04/01/2015 12:51 EDT | Updated 06/01/2015 05:59 EDT

New Brunswick budget unfairly targets seniors and students, critics say

FREDERICTON - New Brunswick's finance minister is fending off accusations that his first budget unfairly targets seniors and students, saying the $8.6-billion fiscal plan asks all taxpayers to share the burden of balancing finances that are deeply in the red.

Roger Melanson's budget, tabled Tuesday with a projected $476.8-million deficit, increases premiums for seniors who use the Medavie Blue Cross drug program and removes a $113 cap on the daily amount seniors pay for nursing home care.

Budget documents say the savings and investments of seniors receiving nursing-home care will no longer be exempt from an assessment that determines their ability to pay.

"We're not attacking seniors," Melanson said Wednesday outside the legislature after he responded to a string of questions from the opposition that focused on seniors and students.

"We're asking the ones who can afford a little bit more to help us out a little bit more."

Cecile Cassista, head of the Coalition for Seniors and Nursing Home Residents Rights, says her group has been flooded with calls and emails from angry seniors who are getting behind a campaign to have the changes reversed.

"People are saying we have to keep the pressure on," she said in an interview.

During question period, interim Progressive Conservative Leader Bruce Fitch said the changes amounted to "a considerable attack on seniors."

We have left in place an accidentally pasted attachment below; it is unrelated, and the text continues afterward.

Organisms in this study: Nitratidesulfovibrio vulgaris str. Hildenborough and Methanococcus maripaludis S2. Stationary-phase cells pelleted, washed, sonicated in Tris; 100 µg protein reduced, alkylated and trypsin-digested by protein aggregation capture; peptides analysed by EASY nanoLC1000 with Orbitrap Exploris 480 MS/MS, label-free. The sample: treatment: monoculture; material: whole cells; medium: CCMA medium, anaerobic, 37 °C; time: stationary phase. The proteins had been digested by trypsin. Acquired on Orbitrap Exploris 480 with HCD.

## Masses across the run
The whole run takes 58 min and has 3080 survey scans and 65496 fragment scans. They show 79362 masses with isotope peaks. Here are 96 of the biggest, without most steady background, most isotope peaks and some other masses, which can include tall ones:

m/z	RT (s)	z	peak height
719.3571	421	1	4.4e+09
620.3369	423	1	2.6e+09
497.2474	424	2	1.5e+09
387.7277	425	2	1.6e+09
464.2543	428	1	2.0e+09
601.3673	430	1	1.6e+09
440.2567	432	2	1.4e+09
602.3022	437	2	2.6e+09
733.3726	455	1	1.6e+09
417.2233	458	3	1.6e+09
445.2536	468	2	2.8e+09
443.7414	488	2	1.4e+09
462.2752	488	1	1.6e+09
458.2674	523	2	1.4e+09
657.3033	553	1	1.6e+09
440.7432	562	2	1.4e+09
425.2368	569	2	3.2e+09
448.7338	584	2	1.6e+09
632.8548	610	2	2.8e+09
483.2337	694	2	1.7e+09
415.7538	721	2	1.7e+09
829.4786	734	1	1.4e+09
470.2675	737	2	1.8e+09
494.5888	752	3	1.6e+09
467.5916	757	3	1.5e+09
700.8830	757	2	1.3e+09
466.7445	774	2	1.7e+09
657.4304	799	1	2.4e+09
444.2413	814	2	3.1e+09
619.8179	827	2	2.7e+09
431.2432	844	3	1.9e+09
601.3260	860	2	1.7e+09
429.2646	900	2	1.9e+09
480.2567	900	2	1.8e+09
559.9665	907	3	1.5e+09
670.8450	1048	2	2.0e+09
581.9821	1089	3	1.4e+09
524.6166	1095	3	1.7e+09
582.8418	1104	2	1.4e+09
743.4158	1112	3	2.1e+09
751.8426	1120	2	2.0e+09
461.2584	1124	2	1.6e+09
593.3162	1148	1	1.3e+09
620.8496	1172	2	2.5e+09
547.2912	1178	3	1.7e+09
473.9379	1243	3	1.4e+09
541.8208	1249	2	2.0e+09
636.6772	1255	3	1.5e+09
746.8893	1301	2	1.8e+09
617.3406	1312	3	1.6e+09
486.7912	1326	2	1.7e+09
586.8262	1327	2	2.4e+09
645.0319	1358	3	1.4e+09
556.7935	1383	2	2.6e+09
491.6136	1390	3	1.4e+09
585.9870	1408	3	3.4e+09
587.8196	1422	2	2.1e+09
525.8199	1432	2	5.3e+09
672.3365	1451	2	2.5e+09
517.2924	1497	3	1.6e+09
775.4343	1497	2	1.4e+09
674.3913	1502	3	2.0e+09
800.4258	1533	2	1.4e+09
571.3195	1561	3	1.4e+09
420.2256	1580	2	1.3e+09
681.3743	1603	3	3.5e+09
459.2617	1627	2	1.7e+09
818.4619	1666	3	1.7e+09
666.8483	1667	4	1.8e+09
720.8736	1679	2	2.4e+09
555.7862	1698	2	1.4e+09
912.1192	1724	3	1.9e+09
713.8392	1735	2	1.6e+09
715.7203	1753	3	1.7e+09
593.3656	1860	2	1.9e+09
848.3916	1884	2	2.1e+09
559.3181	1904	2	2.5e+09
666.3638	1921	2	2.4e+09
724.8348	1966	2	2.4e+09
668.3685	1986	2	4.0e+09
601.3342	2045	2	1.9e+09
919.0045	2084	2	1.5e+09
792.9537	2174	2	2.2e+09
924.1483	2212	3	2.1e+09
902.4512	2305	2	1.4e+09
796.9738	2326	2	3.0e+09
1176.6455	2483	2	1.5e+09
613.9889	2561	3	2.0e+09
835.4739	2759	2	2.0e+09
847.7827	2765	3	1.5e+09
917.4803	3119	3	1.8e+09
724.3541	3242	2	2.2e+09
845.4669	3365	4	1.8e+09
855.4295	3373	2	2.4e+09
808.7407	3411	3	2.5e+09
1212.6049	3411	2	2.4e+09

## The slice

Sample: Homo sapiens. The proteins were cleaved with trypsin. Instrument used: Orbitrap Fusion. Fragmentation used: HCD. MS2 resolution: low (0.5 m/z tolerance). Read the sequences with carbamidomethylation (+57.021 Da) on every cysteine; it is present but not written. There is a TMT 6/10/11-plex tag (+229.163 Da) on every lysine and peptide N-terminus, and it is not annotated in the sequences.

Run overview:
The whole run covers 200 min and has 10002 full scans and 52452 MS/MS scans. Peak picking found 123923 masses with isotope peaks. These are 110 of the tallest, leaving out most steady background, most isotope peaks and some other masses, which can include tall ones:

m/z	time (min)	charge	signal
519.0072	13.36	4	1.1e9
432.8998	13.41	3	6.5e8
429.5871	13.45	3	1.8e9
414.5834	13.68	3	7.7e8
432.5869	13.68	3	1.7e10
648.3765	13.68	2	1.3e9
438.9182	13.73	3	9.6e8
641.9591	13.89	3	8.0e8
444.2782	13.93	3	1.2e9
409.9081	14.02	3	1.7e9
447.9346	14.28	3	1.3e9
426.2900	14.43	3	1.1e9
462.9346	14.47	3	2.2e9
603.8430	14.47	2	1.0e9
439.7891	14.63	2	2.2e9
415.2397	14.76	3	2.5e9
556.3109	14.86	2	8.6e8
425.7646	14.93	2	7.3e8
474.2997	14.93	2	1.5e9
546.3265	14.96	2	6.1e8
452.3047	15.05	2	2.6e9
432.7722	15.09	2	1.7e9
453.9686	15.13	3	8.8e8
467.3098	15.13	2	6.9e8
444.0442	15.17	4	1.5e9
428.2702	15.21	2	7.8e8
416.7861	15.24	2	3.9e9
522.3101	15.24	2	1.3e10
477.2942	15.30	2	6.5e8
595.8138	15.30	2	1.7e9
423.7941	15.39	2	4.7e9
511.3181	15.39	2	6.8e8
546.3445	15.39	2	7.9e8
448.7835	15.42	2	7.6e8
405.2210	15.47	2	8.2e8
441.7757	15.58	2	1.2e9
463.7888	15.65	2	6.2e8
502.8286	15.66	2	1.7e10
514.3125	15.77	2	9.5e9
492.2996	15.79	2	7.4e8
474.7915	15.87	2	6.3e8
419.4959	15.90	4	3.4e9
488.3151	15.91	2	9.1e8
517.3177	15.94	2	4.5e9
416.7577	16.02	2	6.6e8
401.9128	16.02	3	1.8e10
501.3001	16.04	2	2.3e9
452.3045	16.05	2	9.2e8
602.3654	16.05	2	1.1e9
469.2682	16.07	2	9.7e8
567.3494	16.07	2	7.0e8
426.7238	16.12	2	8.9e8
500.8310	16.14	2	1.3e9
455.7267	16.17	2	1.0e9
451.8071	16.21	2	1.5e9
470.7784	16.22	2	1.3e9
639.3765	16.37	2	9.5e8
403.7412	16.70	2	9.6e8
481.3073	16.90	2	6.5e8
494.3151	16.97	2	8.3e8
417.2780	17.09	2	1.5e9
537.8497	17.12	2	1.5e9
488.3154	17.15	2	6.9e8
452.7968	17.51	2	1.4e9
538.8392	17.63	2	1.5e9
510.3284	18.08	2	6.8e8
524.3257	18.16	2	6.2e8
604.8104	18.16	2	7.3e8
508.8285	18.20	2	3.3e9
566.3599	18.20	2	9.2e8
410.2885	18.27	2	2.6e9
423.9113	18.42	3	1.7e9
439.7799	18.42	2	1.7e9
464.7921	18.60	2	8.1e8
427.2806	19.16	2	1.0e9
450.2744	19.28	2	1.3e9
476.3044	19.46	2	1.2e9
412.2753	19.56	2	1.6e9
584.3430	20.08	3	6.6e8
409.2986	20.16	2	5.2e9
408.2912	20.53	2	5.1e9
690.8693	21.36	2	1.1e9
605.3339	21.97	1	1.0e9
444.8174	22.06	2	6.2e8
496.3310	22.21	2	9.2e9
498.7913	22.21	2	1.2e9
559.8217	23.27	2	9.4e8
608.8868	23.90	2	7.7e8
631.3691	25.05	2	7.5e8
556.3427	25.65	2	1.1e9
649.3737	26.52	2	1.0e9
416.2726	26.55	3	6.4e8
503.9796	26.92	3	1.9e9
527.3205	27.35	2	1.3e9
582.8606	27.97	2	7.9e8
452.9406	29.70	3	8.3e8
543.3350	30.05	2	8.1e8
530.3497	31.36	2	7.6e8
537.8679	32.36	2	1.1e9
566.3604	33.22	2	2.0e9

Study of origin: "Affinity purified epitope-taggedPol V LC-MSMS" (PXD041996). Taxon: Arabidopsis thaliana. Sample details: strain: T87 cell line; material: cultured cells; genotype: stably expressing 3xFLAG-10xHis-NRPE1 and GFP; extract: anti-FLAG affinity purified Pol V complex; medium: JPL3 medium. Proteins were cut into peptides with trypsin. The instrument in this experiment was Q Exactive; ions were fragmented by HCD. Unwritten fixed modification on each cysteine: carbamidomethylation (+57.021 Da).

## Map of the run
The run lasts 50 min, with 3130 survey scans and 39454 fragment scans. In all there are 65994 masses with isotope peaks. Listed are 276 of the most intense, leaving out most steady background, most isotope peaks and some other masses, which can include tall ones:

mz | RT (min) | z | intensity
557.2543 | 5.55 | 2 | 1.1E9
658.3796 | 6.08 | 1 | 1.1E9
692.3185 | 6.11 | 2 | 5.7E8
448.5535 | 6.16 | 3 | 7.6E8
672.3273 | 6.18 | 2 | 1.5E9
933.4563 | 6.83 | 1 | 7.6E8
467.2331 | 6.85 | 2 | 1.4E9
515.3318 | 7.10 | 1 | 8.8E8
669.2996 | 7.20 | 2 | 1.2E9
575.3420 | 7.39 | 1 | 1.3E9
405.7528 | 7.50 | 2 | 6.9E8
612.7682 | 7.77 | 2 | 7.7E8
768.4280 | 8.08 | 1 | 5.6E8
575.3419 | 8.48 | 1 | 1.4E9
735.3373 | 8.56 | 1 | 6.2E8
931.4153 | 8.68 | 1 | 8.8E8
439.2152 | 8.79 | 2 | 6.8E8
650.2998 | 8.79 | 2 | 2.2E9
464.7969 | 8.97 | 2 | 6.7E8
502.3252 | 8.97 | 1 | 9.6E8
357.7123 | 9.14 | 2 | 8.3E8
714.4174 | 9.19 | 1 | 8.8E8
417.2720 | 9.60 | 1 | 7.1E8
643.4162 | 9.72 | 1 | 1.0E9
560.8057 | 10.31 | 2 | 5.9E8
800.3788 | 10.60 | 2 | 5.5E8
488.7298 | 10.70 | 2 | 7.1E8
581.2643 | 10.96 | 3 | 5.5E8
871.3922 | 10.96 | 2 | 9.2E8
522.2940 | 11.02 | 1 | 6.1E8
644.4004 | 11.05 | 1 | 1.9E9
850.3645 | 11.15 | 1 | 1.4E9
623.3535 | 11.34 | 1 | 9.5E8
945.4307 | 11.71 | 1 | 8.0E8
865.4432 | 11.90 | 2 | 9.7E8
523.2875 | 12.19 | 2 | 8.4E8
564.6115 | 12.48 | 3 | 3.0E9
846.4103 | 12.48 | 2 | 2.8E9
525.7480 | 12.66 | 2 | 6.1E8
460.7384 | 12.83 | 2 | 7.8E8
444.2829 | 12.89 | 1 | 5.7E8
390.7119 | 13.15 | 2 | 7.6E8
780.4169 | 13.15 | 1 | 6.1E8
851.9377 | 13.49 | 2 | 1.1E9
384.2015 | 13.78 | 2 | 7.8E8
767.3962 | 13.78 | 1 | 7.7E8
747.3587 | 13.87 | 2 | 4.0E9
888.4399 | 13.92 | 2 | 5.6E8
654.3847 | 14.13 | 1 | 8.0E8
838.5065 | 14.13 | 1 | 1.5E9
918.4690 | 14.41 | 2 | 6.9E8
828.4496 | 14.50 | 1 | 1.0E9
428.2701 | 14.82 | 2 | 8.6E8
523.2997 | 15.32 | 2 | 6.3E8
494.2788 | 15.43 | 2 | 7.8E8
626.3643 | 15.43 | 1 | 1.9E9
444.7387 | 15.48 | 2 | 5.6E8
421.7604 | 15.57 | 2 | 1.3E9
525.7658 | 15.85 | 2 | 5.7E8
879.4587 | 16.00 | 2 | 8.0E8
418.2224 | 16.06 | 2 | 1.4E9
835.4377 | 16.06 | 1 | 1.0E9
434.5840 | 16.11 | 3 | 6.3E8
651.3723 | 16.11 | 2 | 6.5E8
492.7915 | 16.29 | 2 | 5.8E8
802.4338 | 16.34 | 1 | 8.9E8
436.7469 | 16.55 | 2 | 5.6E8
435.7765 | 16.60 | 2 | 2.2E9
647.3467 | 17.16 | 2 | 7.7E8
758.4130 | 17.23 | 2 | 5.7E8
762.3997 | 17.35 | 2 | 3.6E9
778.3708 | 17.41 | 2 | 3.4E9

Premier Brian Gallant responded by saying the main principle guiding the budget was fairness.

"When it comes to seniors, we're going to be asking those who are a bit better off, those who can afford it, to all chip in a little bit more," Gallant told the legislature. "Those who are struggling will not be touched."

The six-month-old Liberal government is also eliminating a tuition rebate for graduates in the New Brunswick workforce. The program was aimed at rewarding students who graduate from a New Brunswick institution and chose to remain in the province.

Melanson said the program did nothing to make post-secondary education more accessible or affordable, which he said is what students have been calling for. As well, he said the government is helping students by freezing tuition this fiscal year.

Trevor Holder, the Progressive Conservative critic for post-secondary education, said the public reaction was unlike anything he has seen in his 16 years in the legislature.

"I don't remember a response to a budget being this negative," he said. "It's pretty clear that, on one hand, the government is attacking seniors who have saved all their lives and then on the other hand, they're going after young professionals who are now taking the opportunity to save money."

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